After careful deliberation we took a deep breath and told the kids that what they would be getting for Christmas that year, in lieu of all the gifts and paraphernalia that previously permeated Christmas, was a ticket to Bolivia, for a project sponsored by a great humanitarian group in Salt Lake City called CHOICE Humanitarian.
On Christmas morning…
- Eyres: The Beauty of “Just Enough”
One day each year, preferably in early November, we ride horses down the incomparable Kolob Canyon of Zion National Park in southern Utah. We enter at the park station close to the wonderful little town of New Harmony, and ride along the base of the Five Fingers—massive, sheer, monolithic red cliffs that jut up straight and impossibly high from the golden cottonwoods that grow along the clear, babbling La Verkin Creek.
Eyre blogIt occurred to me (Richard) this year that one reason I love it so much down in that canyon is that it is the desert. The dry, crisp, still warm air is part of it, but it’s also the sparseness of the desert. There aren’t that many trees, so you can spend a moment just focusing on one single tree, standing starkly in its autumn glory, with a huge red cliff as its backdrop.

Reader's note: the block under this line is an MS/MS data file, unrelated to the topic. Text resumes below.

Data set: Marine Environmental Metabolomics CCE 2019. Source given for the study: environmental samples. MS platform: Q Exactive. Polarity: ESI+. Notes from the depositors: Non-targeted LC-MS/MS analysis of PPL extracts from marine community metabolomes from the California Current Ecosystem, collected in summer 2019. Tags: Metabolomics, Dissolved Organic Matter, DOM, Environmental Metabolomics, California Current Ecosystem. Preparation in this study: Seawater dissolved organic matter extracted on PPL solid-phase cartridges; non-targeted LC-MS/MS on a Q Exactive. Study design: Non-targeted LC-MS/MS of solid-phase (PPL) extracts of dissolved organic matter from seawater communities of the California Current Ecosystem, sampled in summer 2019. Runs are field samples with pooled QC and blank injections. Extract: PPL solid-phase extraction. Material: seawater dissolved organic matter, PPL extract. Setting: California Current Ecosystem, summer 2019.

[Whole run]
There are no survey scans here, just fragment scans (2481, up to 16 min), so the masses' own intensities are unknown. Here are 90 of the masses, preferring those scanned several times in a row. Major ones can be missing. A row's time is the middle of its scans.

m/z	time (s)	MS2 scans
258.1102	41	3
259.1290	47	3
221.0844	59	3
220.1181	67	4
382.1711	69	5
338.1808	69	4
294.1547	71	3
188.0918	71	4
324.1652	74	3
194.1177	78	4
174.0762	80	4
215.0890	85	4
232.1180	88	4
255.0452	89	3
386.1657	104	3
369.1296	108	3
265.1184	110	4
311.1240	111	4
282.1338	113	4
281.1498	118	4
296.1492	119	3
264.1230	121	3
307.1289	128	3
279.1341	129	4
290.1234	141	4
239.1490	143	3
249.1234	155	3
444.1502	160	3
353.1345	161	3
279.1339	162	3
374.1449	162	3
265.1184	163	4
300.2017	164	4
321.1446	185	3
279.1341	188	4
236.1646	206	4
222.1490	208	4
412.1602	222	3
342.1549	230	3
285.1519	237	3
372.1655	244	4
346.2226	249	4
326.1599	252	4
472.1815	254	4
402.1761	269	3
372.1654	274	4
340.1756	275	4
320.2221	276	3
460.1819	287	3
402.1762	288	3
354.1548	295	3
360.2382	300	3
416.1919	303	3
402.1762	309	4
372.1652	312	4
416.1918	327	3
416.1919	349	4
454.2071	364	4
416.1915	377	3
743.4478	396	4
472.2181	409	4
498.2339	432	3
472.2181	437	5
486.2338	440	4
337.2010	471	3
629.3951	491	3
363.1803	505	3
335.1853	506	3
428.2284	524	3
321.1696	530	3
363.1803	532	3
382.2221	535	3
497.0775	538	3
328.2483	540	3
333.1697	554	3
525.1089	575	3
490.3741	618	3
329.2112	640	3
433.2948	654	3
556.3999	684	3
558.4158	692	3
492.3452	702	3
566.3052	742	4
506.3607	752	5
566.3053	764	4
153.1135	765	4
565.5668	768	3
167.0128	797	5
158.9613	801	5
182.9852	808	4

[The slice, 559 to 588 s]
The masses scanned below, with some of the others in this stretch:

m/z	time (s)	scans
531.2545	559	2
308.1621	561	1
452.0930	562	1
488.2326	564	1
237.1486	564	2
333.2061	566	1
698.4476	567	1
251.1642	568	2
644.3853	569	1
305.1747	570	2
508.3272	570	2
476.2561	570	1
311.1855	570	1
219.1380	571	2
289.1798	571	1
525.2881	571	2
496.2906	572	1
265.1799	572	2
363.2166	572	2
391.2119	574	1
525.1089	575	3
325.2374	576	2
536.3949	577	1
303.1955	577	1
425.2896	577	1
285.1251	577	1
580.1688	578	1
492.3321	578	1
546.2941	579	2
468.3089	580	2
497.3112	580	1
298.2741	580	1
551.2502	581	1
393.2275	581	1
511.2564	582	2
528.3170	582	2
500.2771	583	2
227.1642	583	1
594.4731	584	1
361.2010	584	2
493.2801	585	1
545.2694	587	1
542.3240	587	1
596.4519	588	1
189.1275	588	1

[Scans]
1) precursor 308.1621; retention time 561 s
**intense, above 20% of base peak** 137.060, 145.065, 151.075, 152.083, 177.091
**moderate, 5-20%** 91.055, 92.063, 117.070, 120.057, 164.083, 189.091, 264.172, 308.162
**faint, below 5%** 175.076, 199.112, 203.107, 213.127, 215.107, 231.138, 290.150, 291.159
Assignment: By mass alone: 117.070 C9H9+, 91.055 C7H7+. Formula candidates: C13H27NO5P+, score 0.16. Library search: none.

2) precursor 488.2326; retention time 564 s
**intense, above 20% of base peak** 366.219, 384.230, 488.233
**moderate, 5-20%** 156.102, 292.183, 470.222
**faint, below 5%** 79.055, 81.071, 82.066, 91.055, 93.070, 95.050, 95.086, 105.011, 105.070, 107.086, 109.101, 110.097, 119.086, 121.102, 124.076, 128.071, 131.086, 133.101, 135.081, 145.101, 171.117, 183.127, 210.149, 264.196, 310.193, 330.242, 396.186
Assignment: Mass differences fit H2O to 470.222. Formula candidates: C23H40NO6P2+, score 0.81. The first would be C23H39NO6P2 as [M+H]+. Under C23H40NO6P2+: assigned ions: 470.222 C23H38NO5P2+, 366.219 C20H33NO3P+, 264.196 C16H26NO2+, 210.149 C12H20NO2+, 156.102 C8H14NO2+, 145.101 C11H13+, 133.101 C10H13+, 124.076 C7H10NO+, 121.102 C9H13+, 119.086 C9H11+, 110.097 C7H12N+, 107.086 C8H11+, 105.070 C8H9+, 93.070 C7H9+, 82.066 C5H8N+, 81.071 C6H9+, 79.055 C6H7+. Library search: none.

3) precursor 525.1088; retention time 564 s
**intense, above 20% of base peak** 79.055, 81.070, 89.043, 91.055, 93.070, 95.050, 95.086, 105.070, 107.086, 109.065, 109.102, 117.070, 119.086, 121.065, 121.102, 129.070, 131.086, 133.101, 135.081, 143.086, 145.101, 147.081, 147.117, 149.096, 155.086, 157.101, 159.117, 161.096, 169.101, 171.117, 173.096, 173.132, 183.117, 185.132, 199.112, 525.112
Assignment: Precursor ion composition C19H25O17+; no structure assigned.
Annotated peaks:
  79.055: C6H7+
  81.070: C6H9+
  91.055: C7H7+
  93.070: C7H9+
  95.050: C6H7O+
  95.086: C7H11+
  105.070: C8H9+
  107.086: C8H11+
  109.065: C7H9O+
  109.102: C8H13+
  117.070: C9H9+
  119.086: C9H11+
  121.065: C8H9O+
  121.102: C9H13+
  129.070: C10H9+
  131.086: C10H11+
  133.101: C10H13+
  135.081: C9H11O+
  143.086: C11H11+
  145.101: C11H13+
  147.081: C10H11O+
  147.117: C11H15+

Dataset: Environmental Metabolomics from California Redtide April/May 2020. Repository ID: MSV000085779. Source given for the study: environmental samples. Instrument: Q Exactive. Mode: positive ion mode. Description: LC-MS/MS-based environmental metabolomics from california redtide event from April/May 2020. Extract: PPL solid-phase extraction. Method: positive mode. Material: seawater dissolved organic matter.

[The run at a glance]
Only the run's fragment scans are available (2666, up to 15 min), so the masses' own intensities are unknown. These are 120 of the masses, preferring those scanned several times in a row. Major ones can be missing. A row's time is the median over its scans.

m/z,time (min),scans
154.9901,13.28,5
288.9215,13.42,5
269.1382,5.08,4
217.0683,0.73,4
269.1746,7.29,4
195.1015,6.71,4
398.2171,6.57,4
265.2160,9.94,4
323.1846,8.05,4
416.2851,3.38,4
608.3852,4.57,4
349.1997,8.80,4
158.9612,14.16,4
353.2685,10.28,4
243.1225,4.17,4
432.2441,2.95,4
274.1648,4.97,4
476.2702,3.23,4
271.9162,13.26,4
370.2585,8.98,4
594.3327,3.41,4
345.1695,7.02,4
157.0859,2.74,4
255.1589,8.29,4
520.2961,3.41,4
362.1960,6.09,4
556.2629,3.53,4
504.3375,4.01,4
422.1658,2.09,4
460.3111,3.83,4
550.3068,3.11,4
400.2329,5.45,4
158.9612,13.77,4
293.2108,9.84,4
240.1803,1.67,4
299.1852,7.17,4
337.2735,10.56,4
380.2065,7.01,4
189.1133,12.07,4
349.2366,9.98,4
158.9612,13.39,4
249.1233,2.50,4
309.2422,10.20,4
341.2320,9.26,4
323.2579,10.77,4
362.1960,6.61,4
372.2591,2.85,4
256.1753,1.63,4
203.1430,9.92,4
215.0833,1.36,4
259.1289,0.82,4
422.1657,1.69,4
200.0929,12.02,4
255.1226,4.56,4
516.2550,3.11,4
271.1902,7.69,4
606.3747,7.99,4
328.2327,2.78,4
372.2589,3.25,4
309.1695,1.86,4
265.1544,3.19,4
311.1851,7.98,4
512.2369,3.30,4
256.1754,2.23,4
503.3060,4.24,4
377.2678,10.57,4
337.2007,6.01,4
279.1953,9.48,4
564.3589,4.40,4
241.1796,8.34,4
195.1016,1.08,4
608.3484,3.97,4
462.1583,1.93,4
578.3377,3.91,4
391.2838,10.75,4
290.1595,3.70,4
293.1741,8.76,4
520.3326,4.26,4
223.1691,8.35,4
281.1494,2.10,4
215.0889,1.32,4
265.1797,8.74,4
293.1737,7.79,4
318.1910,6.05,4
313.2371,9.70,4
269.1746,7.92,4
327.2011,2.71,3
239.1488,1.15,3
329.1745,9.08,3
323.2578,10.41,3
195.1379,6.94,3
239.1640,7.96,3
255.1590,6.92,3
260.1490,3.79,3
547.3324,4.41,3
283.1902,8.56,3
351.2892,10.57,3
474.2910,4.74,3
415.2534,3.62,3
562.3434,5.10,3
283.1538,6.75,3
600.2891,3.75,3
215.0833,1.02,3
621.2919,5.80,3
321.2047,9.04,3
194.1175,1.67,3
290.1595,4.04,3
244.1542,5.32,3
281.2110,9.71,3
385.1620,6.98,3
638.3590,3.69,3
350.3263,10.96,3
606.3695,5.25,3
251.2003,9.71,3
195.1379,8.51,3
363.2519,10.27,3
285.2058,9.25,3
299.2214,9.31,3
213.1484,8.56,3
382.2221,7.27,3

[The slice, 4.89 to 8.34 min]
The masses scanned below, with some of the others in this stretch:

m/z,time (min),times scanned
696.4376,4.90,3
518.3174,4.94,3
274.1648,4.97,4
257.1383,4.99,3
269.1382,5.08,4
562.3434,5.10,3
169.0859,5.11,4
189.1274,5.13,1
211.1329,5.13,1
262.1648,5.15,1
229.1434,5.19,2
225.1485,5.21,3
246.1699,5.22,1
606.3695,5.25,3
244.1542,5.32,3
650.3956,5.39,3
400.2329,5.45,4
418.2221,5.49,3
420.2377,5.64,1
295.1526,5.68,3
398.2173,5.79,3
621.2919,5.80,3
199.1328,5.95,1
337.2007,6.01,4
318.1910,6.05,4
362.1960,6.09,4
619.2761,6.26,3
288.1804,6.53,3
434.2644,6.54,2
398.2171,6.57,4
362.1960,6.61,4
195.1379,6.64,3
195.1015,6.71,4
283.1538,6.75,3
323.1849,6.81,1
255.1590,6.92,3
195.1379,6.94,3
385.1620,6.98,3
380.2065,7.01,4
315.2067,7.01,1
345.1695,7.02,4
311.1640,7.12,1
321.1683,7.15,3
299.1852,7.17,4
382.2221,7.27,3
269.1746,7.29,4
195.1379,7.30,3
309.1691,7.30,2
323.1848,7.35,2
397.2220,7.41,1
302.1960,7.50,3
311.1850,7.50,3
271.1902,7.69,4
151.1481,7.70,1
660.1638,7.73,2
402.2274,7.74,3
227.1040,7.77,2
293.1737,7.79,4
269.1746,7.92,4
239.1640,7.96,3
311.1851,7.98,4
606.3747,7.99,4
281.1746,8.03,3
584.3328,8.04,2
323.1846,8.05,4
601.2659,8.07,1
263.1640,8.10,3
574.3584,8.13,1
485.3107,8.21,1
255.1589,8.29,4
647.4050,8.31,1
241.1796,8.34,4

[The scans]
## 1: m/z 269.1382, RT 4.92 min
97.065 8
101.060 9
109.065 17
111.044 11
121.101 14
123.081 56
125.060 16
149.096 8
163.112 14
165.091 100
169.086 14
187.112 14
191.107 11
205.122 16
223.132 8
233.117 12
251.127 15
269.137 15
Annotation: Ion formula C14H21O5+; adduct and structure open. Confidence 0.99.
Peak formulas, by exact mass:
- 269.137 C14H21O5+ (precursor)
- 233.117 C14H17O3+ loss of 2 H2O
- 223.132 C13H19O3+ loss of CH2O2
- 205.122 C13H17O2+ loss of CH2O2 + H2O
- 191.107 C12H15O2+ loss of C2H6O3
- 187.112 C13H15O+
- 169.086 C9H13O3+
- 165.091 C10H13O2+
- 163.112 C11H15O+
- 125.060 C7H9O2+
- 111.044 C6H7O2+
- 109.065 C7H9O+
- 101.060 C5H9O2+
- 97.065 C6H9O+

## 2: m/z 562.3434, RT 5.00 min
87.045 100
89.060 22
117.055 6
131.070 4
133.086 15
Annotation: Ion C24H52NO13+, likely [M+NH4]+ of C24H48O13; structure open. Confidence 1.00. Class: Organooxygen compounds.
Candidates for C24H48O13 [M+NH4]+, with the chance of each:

It was back in college when I first started to appreciate the desert. I read Edward Abbey’s Deseret Solitaire and loved his descriptions of a single flower, or a cactus with one bloom, or a few blades of grass emerging from the sand—appreciated because they were so sparse and so stark and so unique.
- Eyres: Do Your Kids Live Too Far Away, or Too Close?
If you’re an empty-nester now, or if you will become one soon, do you want your grown children to live right next to you? Or would you like some space?
One of the results of traveling so much with our children when they were young is that they now think they can live anywhere they want in the world.
When our second son Jonah and his wife Aja moved to New Zealand, we complained about taking our grandkids so far away. “Just fall asleep on the plane Dad,” Jonah told me, “and when you wake up, you will be here.” (Yeah, sure, if flights were only free!) Aja added, “Besides, you will probably Skype us more often now.”